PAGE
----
Otto Georg Thierack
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|Otto Georg Thierack|
|Reich Minister of Justice|
24 August 1942 – 30 April 1945
|Chancellor||Adolf Hitler (Führer)|
|Preceded by||Franz Schlegelberger|
19 April 1889|
Wurzen, Saxony, German Empire
|Died||26 October 1946
Sennelager, Paderborn, Germany
|Political party||Nazi Party (NSDAP) from 1932|
Early life and career
Thierack was born in Wurzen in Saxony. He took part in the First World War from 1914 to 1918 as a volunteer, reaching the rank of lieutenant. He suffered a facial injury and was decorated with the Iron Cross, second class. After the war ended, he resumed his interrupted law studies and ended them in 1920 with his Assessor (junior lawyer) examination. In the same year, he was hired as a court Assessor in Saxony.
Joining of the Nazi party
On 1 August 1932, Thierack joined the Nazi Party. After the Nazis seized power in 1933, he managed within a very short time to rise high in the ranks from a prosecutor to President of the People's Court (Volksgerichtshof). The groundwork on which this rise was built was not merely that Thierack had been a Nazi Party member, but rather also that he had been leader of the National Socialist jurists' organization, the so-called Rechtswahrerbund.
Nazification efforts as Justice Minister of Saxony
On 12 May 1933, having been appointed Saxony's justice minister, it was Thierack's job to "Nazify" justice, which was a part of the Nazis' Gleichschaltung (Coordination) that he had to put into practice in Saxony. After going through several mid-level professional posts, he became Vice President of the Reich Court in 1935 and in 1936 President of the Volksgerichtshof, which had been newly founded in 1934. He held this job, interrupted as it was by two stints in the armed forces, until 1942, when he was succeeded in the position by Roland Freisler.
Persecution and debasement of law as Reich Minister of Justice
On 20 August 1942, Thierack assumed the office of Reich Minister of Justice. He introduced the monthly Richterbriefe in October 1942, in which were presented model – from the Nazi leaders' standpoint – decisions, with names left out, upon which German jurisprudence was to be based. He also introduced the so-called Vorschauen and Nachschauen ("previews" and "inspections"). After this, the higher state court presidents, in proceedings of public interest, had at least every fortnight to discuss with the public prosecutor's office and the State Court president – who had to pass this on the responsible criminal courts – how a case was to be judged before the court's decision.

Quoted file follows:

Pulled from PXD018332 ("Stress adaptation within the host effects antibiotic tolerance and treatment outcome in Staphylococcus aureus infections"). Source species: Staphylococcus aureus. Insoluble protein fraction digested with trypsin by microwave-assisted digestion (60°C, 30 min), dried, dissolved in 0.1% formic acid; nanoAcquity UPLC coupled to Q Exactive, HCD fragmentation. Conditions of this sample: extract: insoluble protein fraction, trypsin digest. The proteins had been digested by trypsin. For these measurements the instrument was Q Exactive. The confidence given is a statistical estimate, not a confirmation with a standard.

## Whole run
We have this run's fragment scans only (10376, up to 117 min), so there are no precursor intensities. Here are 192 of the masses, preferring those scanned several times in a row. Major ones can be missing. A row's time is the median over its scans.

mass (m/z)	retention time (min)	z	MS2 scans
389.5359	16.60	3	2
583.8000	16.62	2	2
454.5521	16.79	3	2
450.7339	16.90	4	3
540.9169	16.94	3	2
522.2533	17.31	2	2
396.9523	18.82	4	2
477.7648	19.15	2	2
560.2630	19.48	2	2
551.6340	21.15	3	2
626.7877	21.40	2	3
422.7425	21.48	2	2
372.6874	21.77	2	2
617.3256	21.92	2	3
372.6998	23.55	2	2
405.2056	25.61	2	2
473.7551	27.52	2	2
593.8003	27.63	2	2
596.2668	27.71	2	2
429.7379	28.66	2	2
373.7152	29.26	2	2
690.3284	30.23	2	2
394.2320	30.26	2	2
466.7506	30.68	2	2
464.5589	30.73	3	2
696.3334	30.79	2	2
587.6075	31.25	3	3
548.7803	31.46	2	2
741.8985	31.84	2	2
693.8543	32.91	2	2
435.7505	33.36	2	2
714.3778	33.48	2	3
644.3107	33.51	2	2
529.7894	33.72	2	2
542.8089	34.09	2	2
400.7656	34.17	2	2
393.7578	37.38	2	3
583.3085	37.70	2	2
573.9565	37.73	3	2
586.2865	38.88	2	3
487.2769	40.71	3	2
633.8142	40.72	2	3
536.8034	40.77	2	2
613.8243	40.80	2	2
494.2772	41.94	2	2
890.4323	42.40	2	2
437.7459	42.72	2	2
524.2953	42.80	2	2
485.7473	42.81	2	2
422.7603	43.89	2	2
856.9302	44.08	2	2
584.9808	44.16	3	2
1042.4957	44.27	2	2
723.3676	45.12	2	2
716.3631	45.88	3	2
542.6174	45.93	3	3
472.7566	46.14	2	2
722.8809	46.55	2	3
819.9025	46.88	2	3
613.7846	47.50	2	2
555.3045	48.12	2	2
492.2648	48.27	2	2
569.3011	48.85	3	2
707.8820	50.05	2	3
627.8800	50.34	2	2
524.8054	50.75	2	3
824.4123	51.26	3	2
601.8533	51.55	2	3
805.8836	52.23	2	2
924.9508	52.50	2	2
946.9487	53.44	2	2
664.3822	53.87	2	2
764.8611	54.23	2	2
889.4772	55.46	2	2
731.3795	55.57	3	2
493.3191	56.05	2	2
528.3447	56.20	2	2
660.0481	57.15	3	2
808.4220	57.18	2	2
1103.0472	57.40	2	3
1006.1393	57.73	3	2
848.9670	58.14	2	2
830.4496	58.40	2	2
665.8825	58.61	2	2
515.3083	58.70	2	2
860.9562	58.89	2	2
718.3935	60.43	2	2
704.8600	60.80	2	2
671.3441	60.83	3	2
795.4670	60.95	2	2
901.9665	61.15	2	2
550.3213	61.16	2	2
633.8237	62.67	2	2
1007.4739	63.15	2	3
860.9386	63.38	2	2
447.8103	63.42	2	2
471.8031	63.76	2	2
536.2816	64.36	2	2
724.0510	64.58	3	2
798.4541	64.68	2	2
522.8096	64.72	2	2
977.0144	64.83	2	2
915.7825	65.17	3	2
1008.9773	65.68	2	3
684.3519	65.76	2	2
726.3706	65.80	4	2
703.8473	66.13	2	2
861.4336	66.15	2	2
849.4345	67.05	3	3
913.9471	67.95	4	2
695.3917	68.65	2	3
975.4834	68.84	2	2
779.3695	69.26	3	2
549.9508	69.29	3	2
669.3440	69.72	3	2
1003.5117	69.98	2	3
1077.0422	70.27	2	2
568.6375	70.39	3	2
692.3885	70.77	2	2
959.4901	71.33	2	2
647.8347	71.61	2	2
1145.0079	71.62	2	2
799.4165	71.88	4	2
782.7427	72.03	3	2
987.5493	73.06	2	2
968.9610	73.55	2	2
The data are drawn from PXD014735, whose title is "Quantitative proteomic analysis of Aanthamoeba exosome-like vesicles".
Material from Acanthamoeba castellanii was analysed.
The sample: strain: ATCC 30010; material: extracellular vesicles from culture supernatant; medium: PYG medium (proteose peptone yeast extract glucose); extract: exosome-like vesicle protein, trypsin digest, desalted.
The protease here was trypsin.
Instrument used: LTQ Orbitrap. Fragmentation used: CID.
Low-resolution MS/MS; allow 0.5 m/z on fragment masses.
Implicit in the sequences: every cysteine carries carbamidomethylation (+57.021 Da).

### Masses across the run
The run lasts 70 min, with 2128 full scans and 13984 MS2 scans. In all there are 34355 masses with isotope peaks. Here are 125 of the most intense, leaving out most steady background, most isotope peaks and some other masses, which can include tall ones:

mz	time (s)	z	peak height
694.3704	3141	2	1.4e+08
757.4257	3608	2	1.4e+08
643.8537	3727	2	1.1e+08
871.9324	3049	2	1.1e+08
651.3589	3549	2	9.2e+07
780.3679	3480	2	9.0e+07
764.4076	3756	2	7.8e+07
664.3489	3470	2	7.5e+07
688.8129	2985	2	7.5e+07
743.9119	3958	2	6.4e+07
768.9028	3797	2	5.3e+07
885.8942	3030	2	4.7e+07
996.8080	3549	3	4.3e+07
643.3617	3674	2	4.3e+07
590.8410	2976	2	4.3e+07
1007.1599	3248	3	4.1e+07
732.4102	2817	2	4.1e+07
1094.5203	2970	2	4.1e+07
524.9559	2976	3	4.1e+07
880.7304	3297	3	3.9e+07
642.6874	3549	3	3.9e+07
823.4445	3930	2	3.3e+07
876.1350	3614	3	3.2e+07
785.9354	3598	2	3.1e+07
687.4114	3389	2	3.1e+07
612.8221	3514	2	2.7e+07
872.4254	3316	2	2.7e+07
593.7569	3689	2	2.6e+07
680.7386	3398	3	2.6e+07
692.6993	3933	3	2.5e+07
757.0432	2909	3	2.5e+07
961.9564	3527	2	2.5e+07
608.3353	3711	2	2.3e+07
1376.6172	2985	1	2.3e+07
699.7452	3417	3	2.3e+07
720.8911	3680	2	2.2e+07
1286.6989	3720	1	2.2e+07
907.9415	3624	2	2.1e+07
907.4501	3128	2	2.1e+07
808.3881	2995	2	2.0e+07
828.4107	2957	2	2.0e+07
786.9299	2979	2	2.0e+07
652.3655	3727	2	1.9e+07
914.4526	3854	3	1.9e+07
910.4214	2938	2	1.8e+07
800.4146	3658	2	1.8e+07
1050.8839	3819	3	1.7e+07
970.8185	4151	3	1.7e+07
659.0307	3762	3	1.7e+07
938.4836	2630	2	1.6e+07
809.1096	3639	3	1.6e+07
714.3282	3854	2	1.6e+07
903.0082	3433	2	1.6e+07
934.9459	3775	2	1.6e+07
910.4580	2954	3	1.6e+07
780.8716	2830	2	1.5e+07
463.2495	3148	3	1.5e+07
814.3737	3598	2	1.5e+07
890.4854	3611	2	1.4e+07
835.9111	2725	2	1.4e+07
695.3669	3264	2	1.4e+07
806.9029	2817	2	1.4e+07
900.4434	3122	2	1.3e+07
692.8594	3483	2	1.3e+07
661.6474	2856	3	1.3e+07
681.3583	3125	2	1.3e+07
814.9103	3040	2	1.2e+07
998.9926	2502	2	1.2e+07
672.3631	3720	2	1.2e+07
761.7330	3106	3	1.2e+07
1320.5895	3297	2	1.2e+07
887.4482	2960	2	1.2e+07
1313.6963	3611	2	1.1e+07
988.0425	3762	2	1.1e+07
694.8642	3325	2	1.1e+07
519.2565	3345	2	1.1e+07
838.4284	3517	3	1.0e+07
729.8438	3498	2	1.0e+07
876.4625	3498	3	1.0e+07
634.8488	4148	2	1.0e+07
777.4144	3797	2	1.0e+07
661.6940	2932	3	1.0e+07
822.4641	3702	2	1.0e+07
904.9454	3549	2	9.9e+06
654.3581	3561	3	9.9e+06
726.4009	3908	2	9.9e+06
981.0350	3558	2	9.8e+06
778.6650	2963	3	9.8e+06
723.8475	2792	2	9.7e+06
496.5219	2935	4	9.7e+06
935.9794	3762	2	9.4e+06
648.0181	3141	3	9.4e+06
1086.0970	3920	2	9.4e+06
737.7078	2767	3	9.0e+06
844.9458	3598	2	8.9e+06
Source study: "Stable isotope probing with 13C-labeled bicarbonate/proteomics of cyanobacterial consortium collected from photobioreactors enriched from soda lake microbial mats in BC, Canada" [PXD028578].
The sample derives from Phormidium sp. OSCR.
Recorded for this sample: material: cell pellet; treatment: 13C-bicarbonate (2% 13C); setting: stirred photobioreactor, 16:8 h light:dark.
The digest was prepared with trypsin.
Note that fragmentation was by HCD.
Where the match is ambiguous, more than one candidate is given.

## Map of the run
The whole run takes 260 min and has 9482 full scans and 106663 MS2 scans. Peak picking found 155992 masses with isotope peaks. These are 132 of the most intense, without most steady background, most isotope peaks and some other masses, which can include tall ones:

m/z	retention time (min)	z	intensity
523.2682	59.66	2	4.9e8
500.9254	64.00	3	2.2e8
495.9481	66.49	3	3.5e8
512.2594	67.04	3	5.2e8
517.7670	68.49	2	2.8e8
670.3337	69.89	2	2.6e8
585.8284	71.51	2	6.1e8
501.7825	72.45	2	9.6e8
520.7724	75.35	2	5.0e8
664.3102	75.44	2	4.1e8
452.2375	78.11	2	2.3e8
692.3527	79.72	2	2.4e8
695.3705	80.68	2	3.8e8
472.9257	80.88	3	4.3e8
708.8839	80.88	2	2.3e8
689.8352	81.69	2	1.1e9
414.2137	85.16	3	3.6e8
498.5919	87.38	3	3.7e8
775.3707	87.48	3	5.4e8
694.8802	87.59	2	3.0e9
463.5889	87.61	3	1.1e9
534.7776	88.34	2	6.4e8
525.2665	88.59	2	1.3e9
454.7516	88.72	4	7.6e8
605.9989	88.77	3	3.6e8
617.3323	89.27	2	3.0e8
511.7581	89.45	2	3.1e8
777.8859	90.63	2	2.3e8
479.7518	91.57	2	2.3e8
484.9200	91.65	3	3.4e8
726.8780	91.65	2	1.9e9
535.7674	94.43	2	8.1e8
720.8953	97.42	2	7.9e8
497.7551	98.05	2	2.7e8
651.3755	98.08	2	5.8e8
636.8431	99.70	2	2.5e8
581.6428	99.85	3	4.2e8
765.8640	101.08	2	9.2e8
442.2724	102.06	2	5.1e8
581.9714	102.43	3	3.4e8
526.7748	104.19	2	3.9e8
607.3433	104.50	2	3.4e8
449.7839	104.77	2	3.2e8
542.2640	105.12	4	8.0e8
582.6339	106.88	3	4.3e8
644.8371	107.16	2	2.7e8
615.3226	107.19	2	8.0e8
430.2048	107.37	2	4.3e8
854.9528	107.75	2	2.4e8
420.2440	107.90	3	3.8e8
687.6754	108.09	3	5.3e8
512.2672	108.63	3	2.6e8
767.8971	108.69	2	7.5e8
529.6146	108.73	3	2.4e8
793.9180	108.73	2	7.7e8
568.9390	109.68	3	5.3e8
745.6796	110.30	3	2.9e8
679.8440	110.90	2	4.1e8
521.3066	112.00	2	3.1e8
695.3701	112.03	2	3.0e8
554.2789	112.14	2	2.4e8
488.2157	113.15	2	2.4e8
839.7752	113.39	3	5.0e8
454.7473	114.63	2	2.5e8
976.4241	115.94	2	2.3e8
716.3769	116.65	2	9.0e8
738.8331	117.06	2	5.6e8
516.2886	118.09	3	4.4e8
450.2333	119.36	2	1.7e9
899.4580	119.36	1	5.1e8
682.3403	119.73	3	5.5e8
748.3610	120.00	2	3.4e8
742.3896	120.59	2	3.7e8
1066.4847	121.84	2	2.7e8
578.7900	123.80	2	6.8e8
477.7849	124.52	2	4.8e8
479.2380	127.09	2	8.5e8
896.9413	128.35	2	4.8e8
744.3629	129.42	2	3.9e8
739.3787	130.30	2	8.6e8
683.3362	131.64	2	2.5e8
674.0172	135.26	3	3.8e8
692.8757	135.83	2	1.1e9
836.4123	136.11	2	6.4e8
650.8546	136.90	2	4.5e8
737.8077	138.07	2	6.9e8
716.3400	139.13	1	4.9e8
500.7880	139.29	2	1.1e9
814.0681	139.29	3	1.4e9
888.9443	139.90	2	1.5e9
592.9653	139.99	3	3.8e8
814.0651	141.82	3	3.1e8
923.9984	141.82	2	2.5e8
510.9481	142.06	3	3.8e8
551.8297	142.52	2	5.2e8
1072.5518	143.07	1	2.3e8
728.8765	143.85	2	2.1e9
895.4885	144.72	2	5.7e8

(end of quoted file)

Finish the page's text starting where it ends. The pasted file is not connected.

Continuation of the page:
Thierack not only made penal prosecution of all unpopular persons and groups harsher. "Antisocial" convicts on the whole were much more often turned over to the SS. This usually meant Jews, Poles, Russians, and Gypsies. Soon afterwards, though, he utterly forwent any pretense of legality and simply began handing these people over to the SS. Thierack came to an understanding with Heinrich Himmler that certain categories of prisoners were to be, to use their words, "annihilated through work". Ever since coming to office as Reich Minister of Justice in August 1942, Thierack had seen to it that the lengthy paperwork involved in clemency proceedings for those sentenced to death was greatly shortened.
At Thierack's instigation, the execution shed at Plötzensee Prison in Berlin was outfitted with eight iron hooks in December 1942 so that several people could be put to death at once, by hanging (there had already been a guillotine there for quite a while). The mass executions began on 7 September 1943 but due to their rapidity some prisoners were hanged "by mistake". Thierack dismissed these as errors and demanded that the hangings continue.
Suicide after war
- Braun, Konstanze (2005). Dr. Otto Georg Thierack (1889–1946). Rechtshistorische Reihe. 325. Bern/Frankfurt a.M. [u.a.]: Peter Lang. ISBN 363154457X.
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|Judge President of the People's Court
1936 – August 1942